What Happened to Your Civil Liberties During the 2017 Legislative Session - News from The American Civil Liberties Union of Rhode Island, ACLU of Rhode Island News, RIACLU News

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What Happened to Your Civil Liberties During the 2017 Legislative Session

Posted: September 21, 2017|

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Hundreds of bills and countless hours later, late on September 19th the General Assembly’s Legislative Session for 2017 finally came to a close. While we usually see the end of the session come during the morning hours of June, this year, after an abrupt recess of the House due to budget disagreements between both chambers, the end of session came much later than anticipated.

This year, the ACLU of RI lobbied on over 300 bills, both good and bad, and as usual many -- but not all -- of our efforts paid off as we saw important pro-civil liberties legislation pass and other anti-civil liberties bills die.  Here's a recap:

Some good bills that passed:
1. A bill protecting the First Amendment rights of student journalists
2. Automatic voter registration
3. A bill providing for the modification of child support payments based on a parent’s incarceration
4. A bill amending the Open Meetings Act to increase the required amount of advance public notice of meetings
5. A bill requiring release of the State Police and Attorney General records regarding their investigation of 38 Studios (presently enjoined in court due to an AG lawsuit)
6. A much weakened, but still positive, package of Justice Reinvestment bills.

Some bad bills that passed:
1. A bill giving law enforcement officers access to the state’s drug prescription monitoring database without a warrant
2. Three bills targeting ex-sex offenders: (1) requiring homeless shelters to report daily to police about all sex offenders staying at their facility; (2) barring homeless shelters from housing more than 10% sex offenders at any given time; and (3) requiring schools to notify parents of Level 3 sex offenders living within 1,000 feet of a school bus stop
3. A bill expanding the types of unpaid fines that will lead to non-renewal of a person’s car registration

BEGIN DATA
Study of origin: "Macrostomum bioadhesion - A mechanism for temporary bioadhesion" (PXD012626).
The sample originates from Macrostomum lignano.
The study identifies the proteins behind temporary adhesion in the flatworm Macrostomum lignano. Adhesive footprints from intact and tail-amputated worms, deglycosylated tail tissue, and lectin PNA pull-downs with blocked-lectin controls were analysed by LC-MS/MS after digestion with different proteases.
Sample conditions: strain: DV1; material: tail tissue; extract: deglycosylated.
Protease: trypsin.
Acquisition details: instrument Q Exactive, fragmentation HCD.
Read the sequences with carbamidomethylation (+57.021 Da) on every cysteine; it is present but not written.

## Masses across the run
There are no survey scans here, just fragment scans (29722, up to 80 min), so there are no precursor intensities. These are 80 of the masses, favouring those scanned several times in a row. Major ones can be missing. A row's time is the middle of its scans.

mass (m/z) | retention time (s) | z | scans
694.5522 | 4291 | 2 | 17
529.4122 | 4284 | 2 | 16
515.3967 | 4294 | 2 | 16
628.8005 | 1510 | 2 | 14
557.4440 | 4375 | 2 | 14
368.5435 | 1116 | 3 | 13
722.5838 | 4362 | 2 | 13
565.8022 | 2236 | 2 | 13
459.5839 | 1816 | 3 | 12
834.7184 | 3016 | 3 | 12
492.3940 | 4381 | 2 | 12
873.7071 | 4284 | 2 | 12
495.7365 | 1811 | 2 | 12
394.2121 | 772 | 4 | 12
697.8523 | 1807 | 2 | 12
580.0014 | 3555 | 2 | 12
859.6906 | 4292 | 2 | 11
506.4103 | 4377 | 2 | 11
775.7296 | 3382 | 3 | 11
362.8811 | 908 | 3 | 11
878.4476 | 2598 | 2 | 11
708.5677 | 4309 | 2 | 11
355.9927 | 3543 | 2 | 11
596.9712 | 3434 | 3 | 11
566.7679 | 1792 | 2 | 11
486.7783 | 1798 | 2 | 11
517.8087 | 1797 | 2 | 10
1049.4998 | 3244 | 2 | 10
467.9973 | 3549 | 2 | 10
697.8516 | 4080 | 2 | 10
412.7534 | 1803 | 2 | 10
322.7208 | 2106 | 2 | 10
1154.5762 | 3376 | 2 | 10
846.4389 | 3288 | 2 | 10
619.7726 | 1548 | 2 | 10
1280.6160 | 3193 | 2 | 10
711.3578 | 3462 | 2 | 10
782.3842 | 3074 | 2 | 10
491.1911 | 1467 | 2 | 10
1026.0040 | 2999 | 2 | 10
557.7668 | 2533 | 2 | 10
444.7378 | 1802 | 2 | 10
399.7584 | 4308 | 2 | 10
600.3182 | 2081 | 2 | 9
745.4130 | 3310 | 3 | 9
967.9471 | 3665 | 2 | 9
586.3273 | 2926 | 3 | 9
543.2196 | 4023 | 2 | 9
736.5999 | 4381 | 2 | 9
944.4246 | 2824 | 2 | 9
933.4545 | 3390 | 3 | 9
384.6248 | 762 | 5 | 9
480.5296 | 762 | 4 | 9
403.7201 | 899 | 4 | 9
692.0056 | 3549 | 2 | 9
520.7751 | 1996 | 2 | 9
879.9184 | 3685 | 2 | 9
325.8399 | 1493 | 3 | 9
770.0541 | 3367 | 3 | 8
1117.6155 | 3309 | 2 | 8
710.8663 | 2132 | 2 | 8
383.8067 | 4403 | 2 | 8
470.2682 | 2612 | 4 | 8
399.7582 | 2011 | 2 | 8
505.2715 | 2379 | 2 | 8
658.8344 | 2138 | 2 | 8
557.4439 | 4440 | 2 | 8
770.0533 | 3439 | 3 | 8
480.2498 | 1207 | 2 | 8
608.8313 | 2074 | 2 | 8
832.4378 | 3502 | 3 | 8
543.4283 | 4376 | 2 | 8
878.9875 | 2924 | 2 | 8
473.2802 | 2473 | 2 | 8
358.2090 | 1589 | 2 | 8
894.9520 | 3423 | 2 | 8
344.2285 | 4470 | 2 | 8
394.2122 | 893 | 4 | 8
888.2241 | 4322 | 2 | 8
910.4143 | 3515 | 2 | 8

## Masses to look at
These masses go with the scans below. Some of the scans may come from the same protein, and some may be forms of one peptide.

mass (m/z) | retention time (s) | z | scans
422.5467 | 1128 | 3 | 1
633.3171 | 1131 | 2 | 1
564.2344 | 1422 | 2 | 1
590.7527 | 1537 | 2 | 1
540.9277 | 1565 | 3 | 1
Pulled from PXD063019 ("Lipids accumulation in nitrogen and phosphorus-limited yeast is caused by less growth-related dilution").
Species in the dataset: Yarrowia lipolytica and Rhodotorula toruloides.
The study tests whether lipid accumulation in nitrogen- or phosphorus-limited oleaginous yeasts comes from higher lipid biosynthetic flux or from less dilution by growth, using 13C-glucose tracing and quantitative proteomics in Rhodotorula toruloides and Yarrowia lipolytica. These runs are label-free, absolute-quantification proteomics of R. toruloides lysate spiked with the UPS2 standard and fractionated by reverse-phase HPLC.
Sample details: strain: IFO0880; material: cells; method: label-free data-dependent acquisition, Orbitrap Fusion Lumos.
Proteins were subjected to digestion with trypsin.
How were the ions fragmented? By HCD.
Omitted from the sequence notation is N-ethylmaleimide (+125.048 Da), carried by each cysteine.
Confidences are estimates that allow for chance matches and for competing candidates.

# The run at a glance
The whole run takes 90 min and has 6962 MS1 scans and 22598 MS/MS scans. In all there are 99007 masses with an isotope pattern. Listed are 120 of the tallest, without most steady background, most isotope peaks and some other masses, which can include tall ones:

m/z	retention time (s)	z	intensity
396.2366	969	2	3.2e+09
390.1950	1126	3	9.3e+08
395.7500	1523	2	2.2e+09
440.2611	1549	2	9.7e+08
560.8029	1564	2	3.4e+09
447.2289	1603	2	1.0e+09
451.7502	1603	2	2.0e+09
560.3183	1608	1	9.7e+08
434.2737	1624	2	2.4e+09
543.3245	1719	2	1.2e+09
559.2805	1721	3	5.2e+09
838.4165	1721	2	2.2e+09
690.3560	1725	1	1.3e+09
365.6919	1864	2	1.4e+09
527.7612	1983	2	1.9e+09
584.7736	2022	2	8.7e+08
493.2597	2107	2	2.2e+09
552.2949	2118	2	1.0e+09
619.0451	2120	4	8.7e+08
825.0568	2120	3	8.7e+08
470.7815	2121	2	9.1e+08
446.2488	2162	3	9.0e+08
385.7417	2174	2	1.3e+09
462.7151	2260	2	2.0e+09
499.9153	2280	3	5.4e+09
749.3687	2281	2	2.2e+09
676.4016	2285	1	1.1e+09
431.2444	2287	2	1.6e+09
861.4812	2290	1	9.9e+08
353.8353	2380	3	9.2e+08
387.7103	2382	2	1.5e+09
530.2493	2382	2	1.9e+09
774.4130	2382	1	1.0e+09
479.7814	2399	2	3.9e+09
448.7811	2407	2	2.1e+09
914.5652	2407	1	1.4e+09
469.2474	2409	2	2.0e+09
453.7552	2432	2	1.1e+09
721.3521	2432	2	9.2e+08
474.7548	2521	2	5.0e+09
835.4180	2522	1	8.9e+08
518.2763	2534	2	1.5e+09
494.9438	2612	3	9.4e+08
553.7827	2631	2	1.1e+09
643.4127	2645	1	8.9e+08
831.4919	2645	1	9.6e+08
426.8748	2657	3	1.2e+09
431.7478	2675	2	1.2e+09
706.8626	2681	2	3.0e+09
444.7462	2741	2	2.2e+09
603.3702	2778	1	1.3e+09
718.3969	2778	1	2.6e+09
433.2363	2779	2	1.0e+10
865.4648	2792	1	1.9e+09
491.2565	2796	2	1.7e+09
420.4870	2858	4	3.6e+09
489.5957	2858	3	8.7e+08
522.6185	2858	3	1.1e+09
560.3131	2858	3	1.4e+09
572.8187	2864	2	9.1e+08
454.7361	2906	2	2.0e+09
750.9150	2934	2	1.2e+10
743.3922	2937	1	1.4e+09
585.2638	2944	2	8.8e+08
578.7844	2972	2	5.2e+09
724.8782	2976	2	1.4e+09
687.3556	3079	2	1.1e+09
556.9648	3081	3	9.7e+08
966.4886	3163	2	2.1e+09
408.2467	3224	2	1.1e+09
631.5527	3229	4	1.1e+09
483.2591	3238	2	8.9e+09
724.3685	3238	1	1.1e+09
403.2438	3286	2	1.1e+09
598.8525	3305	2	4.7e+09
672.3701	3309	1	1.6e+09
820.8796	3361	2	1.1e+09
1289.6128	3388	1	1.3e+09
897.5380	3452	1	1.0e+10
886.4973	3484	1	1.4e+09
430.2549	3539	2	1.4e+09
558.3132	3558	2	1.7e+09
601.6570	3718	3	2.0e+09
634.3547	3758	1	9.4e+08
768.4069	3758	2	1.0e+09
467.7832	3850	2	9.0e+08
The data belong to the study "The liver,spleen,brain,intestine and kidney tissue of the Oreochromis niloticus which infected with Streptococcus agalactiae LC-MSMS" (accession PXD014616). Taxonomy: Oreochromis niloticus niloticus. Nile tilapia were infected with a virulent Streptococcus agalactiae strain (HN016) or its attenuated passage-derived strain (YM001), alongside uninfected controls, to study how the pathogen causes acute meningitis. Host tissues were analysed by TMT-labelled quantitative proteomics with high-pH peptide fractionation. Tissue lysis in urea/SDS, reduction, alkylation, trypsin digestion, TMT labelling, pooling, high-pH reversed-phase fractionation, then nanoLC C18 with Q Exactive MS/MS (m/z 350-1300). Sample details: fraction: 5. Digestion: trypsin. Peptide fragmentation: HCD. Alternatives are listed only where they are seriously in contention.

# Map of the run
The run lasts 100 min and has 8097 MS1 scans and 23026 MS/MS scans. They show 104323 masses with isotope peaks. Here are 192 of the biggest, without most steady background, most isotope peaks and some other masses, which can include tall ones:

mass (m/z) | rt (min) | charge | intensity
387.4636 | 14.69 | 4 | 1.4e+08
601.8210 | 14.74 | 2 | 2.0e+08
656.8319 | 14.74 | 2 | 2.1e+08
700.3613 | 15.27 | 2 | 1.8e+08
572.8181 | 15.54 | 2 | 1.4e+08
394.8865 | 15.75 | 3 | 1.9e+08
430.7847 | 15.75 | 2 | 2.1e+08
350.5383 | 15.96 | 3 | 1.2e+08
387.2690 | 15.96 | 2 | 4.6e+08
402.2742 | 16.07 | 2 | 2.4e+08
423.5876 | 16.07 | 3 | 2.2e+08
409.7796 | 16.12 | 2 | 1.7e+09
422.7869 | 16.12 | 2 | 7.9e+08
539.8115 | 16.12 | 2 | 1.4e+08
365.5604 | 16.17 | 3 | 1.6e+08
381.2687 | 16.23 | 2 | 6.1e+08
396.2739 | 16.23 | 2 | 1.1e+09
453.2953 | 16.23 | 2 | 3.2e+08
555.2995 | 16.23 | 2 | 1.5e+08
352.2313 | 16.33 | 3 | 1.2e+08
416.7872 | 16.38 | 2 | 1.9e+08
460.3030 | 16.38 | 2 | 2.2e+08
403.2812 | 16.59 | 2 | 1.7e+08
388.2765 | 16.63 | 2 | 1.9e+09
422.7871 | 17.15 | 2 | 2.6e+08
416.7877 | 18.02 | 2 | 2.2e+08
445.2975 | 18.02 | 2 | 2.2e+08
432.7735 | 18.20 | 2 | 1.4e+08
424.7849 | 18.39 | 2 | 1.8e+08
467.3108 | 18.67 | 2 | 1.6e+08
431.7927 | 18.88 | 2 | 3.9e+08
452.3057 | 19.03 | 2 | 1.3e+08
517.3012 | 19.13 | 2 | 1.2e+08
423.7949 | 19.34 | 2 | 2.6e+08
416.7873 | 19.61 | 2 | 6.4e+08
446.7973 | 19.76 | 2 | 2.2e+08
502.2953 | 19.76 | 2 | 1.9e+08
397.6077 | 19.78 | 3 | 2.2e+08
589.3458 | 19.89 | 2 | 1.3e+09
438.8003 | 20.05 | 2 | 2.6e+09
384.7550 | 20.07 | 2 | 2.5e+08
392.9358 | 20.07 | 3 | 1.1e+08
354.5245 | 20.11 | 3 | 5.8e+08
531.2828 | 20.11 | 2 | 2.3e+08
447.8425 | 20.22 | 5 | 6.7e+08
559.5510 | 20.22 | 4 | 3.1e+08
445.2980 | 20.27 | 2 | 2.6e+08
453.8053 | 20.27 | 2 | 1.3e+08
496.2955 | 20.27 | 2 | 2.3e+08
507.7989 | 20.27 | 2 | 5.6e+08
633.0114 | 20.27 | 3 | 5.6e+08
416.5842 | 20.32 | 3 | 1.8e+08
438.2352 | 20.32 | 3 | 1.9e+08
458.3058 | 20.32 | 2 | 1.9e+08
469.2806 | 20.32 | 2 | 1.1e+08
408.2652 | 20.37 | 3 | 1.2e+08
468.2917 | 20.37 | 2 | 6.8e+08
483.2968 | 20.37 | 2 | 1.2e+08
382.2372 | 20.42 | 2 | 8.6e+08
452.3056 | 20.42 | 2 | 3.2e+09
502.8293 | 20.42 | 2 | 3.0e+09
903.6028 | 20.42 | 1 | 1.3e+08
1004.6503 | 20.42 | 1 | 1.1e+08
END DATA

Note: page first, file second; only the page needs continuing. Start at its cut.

4. Three more bills (S-1025, H-6059, S-614), adding to a growing list every year, requiring fingerprinting and national criminal record checks for certain volunteers and employees
5. A bill limiting the availability of driver’s licenses for certain immigrants lawfully in the country. (A request that the Governor veto this bill is pending.)

Some good bills that died (the first four of which passed the Senate and died in the House):
1. A bill banning juvenile life without parole
2. A bill further restricting the shackling of pregnant inmates
3. A bill banning gender rating in insurance
4. A bill restricting juvenile interrogations of police
5. A bill banning prison gerrymandering
6. A bill codifying Roe v. Wade into state law

Some bad bills that died:
1. The Attorney General’s “revenge porn” bill
2. A bill authorizing the use of automatic license plate readers to enforce car insurance laws.
3. An Attorney General bill criminalizing “unauthorized access” to a computer
4. Bills restricting panhandling
5. A bill requiring drivers’ ed curricula to include information about a driver’s responsibilities, but not their rights, during a traffic stop.

So, all in all, things could've been better, and they could have been worse - at least legislatively speaking.  To learn more about this year's session as it related to civil liberties, visit the legislative section of our website.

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